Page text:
Along with the legal risks, having a blanket policy raises practical problems. It is currently unclear when certain parts of the workforce will be able to access COVID-19 vaccinations. There are also some people who are advised not to have the COVID-19 vaccination (e.g. pregnant women). It may not be practicable to insist on your whole workforce having the vaccination for some time, if ever.

Can we prevent our employees returning to the workplace until they have been vaccinated?

Yes, in some cases a less draconian approach than a blanket policy of vaccinations may be to say that employees must continue to work from home until they are vaccinated. This is a possible option where employees can effectively work from home and the period is finite. If, however, employees cannot work from home, and the employer asks them to remain at home, they will need to consider paying employees full pay. It will carry significant risk to ask them to take unpaid leave for anything other than a very short period.

Again, this approach does create legal risk and practical difficulties given the uncertain length of time before vaccinations are available to all (particularly younger staff) and the inherent discrimination risks.

What discrimination risks do we face if we take a firm line on staff having vaccinations?

It is likely that at least some of the workforce will be unable or unwilling to have the vaccine. In particular:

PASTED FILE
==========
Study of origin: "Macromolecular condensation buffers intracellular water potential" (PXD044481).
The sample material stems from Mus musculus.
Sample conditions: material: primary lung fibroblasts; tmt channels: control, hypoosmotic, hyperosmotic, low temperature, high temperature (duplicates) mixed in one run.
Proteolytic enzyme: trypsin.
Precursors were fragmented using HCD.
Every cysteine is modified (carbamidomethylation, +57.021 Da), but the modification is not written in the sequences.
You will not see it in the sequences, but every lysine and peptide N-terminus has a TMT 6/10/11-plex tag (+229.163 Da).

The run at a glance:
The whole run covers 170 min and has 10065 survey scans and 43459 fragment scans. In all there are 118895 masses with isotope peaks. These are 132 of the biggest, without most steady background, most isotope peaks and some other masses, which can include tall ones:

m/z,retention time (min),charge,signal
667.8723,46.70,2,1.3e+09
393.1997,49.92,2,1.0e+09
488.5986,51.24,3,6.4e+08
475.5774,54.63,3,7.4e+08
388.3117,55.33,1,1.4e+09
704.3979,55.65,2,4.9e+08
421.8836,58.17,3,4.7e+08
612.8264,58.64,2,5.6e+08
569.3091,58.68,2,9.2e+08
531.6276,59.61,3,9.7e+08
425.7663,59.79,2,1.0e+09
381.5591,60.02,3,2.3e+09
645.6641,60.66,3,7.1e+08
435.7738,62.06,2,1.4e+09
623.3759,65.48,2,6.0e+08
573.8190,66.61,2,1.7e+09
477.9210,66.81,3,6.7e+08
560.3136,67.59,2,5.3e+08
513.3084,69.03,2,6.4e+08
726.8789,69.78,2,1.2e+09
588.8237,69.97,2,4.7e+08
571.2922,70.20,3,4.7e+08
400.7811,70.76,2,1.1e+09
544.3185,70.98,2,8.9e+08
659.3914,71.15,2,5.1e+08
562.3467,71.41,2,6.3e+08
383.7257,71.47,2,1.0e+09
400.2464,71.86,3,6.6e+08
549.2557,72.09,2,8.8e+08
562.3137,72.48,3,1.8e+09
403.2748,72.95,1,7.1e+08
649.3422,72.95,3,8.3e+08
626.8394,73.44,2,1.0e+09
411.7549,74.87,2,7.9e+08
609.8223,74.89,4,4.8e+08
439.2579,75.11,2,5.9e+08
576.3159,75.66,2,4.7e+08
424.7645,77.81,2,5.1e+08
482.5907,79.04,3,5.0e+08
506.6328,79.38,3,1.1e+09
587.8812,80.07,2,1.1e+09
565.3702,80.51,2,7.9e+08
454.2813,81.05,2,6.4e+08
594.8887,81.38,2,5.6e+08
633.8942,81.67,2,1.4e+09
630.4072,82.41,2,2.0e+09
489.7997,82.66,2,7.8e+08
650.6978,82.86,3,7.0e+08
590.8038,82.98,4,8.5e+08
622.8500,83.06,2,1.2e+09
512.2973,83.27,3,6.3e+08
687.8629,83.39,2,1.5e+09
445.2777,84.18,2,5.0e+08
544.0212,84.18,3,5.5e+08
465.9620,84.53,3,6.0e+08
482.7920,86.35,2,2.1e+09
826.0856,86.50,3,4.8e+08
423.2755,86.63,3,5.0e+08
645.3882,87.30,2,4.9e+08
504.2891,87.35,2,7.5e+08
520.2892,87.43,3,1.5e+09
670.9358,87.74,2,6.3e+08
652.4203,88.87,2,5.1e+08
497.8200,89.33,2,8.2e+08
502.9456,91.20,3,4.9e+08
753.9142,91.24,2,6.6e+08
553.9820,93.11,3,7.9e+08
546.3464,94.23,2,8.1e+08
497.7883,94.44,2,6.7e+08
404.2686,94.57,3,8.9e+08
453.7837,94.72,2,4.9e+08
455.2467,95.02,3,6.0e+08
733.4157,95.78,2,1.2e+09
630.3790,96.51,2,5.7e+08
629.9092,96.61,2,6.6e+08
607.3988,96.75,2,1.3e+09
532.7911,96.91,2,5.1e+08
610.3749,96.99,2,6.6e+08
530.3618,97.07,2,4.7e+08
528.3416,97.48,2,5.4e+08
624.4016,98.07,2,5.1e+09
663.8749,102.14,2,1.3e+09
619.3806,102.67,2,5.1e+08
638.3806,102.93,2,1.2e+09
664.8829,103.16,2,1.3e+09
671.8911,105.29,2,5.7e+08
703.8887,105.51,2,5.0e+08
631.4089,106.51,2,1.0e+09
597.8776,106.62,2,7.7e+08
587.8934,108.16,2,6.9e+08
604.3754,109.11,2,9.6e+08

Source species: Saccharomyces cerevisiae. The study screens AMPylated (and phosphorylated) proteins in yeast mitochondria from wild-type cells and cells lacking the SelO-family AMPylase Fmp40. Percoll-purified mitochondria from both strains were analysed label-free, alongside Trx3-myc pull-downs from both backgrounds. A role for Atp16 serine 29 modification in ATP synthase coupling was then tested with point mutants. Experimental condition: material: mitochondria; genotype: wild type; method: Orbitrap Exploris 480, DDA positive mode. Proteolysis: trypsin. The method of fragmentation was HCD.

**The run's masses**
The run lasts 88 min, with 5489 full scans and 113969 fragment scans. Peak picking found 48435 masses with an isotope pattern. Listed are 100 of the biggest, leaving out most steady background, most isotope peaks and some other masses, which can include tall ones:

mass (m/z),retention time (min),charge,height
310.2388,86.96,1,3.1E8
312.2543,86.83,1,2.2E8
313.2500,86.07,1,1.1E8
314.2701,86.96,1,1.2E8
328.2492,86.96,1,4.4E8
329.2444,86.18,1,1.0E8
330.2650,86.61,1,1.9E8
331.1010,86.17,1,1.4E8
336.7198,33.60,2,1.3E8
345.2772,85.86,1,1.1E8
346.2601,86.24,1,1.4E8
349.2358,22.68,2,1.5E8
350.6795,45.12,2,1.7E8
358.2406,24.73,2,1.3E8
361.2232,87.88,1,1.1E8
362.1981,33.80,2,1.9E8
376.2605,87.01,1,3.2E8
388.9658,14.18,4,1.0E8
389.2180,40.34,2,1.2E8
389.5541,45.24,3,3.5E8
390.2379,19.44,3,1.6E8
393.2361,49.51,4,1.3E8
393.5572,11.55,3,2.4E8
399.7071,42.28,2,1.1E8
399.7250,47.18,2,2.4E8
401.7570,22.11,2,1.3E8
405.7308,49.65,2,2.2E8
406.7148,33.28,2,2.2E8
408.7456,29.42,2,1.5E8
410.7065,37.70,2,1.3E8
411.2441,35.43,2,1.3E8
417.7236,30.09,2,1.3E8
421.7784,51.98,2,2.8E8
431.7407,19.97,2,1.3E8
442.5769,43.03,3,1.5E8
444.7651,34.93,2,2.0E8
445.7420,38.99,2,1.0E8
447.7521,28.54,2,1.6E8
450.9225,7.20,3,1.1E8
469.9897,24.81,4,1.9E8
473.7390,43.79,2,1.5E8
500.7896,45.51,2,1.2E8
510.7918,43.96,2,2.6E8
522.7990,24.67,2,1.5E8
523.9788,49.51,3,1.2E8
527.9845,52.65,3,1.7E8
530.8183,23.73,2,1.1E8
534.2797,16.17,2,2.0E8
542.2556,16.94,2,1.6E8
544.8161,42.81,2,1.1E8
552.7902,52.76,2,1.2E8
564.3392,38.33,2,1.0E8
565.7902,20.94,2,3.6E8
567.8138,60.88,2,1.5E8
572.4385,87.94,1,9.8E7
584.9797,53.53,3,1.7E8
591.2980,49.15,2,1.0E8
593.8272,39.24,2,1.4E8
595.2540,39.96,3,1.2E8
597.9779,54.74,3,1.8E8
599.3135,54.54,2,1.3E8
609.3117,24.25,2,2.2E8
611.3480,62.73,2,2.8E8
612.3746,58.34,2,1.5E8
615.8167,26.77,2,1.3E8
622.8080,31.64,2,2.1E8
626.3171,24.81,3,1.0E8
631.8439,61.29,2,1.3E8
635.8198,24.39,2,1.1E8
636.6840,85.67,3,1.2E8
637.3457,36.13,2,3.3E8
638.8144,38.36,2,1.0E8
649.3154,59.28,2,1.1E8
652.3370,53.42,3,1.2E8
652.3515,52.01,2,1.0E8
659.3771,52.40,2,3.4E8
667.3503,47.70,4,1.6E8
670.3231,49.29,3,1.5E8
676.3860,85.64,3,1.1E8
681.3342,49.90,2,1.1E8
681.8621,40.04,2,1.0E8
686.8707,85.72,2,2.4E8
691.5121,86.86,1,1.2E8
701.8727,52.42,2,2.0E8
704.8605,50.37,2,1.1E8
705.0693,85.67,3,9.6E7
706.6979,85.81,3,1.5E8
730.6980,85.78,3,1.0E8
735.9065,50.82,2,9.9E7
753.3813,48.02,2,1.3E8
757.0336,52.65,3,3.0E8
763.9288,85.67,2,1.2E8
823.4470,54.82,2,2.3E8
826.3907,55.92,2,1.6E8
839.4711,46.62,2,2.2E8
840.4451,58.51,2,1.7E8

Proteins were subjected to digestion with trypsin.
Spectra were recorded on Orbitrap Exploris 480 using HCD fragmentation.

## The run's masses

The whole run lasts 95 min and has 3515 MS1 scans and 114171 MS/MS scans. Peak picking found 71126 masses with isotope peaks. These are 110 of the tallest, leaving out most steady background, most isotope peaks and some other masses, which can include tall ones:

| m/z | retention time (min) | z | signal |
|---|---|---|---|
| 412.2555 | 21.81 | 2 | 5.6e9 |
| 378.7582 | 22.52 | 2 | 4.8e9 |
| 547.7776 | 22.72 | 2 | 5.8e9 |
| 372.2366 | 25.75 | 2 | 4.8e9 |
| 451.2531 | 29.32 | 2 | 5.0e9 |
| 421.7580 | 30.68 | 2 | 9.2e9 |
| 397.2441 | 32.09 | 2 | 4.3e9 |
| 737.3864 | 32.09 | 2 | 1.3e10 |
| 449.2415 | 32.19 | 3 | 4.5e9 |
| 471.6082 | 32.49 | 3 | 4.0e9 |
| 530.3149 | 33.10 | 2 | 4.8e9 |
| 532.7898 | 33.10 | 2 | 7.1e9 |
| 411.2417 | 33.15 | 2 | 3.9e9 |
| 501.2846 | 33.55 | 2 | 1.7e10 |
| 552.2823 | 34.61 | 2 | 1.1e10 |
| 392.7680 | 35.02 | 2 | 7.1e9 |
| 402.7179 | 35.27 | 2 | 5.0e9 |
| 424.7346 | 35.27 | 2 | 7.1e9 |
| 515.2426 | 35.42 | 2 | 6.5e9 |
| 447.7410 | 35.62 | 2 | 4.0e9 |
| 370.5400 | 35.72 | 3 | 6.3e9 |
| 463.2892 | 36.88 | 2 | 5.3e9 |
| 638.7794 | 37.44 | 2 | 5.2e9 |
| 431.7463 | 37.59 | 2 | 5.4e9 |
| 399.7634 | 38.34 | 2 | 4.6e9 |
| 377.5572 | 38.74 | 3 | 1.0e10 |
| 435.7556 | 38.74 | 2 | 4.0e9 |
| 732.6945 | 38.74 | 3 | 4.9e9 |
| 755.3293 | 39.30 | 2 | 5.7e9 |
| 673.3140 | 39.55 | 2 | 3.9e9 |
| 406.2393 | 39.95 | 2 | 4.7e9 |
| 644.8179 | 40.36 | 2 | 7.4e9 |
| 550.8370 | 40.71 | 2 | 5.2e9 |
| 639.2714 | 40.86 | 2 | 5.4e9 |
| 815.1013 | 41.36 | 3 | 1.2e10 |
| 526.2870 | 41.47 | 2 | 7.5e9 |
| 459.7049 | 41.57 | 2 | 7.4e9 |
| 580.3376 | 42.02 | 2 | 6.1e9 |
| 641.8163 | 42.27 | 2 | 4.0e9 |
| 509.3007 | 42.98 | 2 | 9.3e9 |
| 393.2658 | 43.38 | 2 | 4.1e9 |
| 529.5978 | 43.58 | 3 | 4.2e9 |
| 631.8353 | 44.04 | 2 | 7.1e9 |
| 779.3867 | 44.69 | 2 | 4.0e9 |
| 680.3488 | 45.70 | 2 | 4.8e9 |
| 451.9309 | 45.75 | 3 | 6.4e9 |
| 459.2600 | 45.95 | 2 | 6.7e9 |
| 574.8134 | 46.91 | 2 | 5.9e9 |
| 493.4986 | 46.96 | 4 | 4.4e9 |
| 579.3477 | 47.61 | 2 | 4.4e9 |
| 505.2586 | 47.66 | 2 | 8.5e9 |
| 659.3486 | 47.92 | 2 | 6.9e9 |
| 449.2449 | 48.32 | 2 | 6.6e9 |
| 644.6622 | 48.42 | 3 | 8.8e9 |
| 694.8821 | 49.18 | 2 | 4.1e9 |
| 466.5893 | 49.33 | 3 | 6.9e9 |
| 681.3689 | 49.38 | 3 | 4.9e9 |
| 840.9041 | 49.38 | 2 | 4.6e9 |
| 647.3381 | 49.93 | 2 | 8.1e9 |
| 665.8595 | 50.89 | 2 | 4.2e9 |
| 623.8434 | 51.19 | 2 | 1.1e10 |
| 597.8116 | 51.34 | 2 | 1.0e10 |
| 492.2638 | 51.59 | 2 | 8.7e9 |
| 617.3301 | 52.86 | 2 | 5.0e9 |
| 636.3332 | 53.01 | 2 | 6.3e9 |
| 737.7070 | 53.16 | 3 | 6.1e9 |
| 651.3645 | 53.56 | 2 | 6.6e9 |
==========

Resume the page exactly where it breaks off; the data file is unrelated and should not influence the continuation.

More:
• The government’s current advice is that pregnant women should not routinely be vaccinated. The advice to breastfeeding mothers and those planning to get pregnant is that they may wish to wait to get their vaccinations until after their pregnancy or until they have finished breastfeeding.
  • Those with a known history of reacting to any specific ingredients of the COVID-19 vaccines have also been advised not to have it.
  • More generally, the government’s order of priority for vaccinating means that much of the younger population will not be eligible to have the vaccine for some time, due to their age.

Aside from those advised not to have the vaccine, there are also numerous reasons why an individual may not want to be vaccinated, including religious reasons or a "belief" that the vaccine exposes them to risk.

Depending on the facts and circumstances, all of these reasons for not being vaccinated may constitute "protected characteristics" under the Equality Act 2010 (pregnancy, disability, religion and age). It is possible that an “anti-vaccination” belief may merit legal protection as a philosophical belief in the UK, although this has not been tested.

If employees are subjected to any detriment or less favourable treatment in the workplace due to their inability or unwillingness to be vaccinated, this could lead to the employer facing claims of unlawful discrimination. Dismissal, disciplinary action, detrimental role changes, refusal to allow employees to return to the office or the imposition of unpaid leave could all constitute discrimination.